The three year anniversary of Hurricane Katrina is upon us. The city of New Orleans has by no means been rebuilt, many of the displaced have no homes to return to, but the attention of the nation has moved on. Watching Tia Lessin and Carl Deal's powerful documentary Trouble The Water, I was struck by how easy it is to forget and how very wrong that is.
Kimberly Rivers, aka Black Kold Medina, a remarkable subject
Unlike Spike Lee with his near-epic When The Levees Broke: A Requiem in Four Acts
, the co-directors of Touble the Water
make the wise choice of narrowing their focus, a strategy that breaks down the almost incomprehensible suffering of the thousands of Americans and makes it intensely real.
The film follows Kimberly Rivers, aka Black Kold Medina, a rap artist from the Ninth Ward too poor to leave New Orleans before the storm. Days before Katrina hit, Kim had bought a camcorder and started filming, turning the camera on herself, her husband Scott, the kids in the neighborhood, the drunk guy at the local market. When the levees broke, she kept on filming -- remarkable, hair raising footage captured from the inside of her house as the water begins to rise and the inhabitants break through the ceiling to take shelter in a crawl space beneath the roof.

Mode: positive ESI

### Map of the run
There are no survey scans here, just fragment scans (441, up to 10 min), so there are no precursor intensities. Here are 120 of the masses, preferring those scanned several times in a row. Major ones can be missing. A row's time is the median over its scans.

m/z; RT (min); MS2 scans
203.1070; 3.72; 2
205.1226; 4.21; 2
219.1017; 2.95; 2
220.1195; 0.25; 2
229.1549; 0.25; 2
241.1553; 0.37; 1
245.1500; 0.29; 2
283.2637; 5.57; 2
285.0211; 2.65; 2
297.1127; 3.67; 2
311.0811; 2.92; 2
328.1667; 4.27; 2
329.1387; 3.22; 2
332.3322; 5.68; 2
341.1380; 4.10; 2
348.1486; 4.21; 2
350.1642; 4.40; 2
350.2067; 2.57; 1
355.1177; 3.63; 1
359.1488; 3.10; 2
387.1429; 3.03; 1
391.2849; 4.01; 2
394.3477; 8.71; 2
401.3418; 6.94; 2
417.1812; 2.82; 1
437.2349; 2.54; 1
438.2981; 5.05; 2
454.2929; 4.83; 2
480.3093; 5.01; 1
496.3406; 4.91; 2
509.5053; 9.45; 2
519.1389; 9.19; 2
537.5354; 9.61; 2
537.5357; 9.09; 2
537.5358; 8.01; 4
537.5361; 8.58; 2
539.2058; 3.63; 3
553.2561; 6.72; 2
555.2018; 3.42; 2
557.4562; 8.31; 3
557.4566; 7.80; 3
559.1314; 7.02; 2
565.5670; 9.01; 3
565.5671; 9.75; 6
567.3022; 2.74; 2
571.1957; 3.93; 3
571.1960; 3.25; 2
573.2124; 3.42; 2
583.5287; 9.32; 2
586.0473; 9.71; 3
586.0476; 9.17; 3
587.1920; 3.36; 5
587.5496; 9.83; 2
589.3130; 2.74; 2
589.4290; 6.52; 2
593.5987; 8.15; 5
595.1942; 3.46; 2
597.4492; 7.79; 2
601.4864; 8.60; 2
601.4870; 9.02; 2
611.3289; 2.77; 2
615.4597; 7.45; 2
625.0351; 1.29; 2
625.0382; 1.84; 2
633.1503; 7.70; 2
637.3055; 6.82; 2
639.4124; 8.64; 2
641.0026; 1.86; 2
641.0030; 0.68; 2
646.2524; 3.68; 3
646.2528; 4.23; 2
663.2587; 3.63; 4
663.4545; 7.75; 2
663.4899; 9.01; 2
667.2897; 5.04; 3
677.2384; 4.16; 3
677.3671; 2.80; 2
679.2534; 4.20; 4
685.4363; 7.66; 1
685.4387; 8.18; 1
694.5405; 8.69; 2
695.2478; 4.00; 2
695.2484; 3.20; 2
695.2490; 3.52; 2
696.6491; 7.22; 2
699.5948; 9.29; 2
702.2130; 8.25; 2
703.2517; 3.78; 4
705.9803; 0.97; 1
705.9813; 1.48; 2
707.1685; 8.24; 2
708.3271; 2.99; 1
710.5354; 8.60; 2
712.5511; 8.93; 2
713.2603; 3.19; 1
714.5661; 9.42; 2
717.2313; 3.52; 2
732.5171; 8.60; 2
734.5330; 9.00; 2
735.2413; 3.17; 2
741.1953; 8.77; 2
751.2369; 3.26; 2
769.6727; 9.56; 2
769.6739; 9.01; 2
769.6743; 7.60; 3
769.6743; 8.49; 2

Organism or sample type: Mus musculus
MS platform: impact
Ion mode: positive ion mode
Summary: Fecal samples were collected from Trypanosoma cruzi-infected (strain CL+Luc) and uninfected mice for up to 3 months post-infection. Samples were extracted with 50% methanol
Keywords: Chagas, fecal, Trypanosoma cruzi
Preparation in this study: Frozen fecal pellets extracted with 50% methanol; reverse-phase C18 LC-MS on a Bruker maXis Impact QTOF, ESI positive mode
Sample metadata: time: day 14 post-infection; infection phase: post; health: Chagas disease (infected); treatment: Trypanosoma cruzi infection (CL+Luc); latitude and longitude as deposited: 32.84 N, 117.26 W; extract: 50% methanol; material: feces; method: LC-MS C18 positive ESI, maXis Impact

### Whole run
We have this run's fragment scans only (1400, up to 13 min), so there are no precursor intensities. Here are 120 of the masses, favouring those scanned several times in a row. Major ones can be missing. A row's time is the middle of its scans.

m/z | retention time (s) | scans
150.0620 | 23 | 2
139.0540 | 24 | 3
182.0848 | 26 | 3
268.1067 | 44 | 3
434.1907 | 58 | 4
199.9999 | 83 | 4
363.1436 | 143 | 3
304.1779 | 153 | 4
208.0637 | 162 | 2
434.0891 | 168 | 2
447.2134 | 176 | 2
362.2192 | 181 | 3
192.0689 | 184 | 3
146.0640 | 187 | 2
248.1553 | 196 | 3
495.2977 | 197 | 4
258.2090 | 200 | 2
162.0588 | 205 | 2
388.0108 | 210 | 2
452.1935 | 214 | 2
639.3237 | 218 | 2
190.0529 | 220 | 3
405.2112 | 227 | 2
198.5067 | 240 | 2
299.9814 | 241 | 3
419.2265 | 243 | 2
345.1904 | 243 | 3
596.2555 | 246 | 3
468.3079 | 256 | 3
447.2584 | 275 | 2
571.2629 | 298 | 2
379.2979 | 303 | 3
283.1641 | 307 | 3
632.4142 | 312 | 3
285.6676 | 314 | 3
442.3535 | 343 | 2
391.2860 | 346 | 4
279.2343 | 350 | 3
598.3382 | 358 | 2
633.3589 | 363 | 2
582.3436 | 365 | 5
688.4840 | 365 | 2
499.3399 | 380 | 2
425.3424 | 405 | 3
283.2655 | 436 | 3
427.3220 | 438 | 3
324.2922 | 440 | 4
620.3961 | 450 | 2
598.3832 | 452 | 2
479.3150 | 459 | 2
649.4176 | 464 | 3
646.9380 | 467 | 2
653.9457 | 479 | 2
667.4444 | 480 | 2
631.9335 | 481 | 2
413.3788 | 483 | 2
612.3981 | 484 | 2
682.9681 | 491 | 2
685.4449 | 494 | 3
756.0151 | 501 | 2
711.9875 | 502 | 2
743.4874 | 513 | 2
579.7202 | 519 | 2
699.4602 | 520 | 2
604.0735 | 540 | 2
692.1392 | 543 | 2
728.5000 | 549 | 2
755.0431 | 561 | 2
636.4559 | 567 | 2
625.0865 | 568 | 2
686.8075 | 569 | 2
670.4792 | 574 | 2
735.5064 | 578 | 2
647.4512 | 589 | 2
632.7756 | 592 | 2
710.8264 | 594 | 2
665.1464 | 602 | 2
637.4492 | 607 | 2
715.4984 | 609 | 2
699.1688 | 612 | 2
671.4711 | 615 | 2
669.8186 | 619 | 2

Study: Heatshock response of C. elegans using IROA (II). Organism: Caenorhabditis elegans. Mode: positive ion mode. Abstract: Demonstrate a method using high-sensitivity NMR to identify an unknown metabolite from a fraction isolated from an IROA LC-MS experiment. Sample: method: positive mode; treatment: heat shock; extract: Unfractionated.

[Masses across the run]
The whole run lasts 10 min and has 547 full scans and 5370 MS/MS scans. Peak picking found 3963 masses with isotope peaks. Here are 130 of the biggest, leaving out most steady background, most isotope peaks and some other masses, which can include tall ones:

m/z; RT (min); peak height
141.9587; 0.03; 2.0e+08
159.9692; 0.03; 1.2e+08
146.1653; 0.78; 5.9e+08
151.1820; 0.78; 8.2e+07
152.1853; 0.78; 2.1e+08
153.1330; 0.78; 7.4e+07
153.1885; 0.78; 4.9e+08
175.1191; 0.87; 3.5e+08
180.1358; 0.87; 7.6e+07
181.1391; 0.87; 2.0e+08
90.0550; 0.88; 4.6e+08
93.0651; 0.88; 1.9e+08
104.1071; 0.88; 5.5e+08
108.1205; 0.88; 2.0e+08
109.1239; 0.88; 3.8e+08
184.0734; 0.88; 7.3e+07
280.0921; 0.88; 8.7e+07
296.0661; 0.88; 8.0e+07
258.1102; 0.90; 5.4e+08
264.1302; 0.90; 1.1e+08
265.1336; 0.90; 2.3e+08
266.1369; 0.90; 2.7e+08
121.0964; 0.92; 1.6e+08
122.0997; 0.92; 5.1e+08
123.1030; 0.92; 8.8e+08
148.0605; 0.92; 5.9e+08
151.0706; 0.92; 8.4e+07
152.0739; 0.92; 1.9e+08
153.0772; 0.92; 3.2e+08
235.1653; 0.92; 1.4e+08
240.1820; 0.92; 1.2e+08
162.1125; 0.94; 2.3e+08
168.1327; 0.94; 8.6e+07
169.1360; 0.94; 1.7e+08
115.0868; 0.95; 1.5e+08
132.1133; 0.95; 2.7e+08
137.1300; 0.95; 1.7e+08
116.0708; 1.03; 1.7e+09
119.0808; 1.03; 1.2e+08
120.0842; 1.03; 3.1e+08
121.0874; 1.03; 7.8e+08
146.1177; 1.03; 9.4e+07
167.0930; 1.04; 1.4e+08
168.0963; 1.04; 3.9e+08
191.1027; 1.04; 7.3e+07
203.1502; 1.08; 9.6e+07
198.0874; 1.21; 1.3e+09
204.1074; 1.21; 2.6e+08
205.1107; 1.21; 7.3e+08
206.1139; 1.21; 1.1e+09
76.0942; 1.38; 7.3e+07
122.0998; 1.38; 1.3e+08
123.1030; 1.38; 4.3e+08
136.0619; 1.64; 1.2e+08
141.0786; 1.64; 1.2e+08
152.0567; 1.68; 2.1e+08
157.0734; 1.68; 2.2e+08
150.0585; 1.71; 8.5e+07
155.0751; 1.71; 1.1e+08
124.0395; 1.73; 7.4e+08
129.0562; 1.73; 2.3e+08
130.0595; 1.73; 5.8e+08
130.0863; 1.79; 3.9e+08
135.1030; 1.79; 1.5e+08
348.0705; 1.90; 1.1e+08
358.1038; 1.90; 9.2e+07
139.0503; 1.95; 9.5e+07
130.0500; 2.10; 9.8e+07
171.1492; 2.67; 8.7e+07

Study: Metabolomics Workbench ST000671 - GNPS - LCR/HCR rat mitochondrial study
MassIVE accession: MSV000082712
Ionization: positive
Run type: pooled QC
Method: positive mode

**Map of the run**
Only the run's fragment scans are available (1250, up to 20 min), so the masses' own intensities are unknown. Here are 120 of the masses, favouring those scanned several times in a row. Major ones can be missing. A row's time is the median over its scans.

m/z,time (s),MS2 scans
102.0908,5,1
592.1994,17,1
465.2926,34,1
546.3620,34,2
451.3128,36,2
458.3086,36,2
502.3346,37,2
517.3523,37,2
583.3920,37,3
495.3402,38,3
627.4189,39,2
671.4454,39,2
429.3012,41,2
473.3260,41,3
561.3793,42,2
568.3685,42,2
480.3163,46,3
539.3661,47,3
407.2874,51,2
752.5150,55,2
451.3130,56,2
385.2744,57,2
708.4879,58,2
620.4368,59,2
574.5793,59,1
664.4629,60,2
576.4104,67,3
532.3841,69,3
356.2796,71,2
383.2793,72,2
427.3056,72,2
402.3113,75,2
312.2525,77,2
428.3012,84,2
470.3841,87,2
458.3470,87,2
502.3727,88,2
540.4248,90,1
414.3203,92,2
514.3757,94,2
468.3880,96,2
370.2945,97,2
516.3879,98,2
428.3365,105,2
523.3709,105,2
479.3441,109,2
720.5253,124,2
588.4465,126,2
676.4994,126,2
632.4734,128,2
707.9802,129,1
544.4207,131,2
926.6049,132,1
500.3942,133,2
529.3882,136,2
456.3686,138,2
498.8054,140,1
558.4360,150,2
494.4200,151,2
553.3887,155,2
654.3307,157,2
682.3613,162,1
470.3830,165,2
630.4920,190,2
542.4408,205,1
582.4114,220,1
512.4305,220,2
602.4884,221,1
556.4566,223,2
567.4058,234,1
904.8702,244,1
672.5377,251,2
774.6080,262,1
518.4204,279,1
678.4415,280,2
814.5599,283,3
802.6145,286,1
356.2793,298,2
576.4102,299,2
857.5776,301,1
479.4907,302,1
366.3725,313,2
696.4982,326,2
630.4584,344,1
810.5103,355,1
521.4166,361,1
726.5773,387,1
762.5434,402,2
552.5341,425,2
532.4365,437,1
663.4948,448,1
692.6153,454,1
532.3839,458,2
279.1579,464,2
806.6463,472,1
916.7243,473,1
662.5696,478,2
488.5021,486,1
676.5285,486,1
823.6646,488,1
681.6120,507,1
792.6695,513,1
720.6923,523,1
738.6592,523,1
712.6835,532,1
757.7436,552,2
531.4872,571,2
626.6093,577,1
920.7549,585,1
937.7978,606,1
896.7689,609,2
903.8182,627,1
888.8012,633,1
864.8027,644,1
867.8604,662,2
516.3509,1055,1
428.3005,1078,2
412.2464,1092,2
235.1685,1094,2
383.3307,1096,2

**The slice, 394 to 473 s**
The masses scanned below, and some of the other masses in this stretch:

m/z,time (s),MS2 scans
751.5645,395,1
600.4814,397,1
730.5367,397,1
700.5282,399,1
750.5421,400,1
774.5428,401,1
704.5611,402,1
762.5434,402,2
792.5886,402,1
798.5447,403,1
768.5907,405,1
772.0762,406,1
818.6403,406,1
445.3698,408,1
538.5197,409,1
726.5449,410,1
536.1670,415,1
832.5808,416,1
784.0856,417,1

Kim is definitely a character, with her husky voice and dark sense of humor. She's amazingly candid about her life, the laws she has broken, and her family's problems: a mother who died of AIDS, a brother in jail. She's amazingly kind, as well, helping neighbors and friends and family.
Trouble The Water rarely relies on news footage, but what's included always makes a powerful point - including a taped 911 call by an old woman trapped in her attic who is told that help is not on the way. There are also interviews with members of the National Guard after the storm and U.S. Marines who refused to provide shelter to Ninth Ward residents, brandishing guns to protect government property.
Lessin and Deal integrate Rivers' video with their own, taking over the documentation of Kim's story after they meet, by chance, in a shelter in Baton Rouge. Surviving the storm is only the first part -- what follows is not much easier, a painful exodus from the ruined city, in and out of shelters to long lines at less than helpful FEMA headquarters, a relocation attempt to Memphis, and finally, for this one intrepid couple, a permanent return to New Orleans. Through what seems like sheer strength of character, Kim and Scott are able to forge a hard-earned happy ending for themselves -- and the film.
Trouble The Water (2008)
Directed by: Tia Lessin, Carl Deal
Produced by: Danny Glover, Joslyn Barnes, Todd Olson
Running Time: 1 hr. 36 min.
MPAA Rating: Not Rated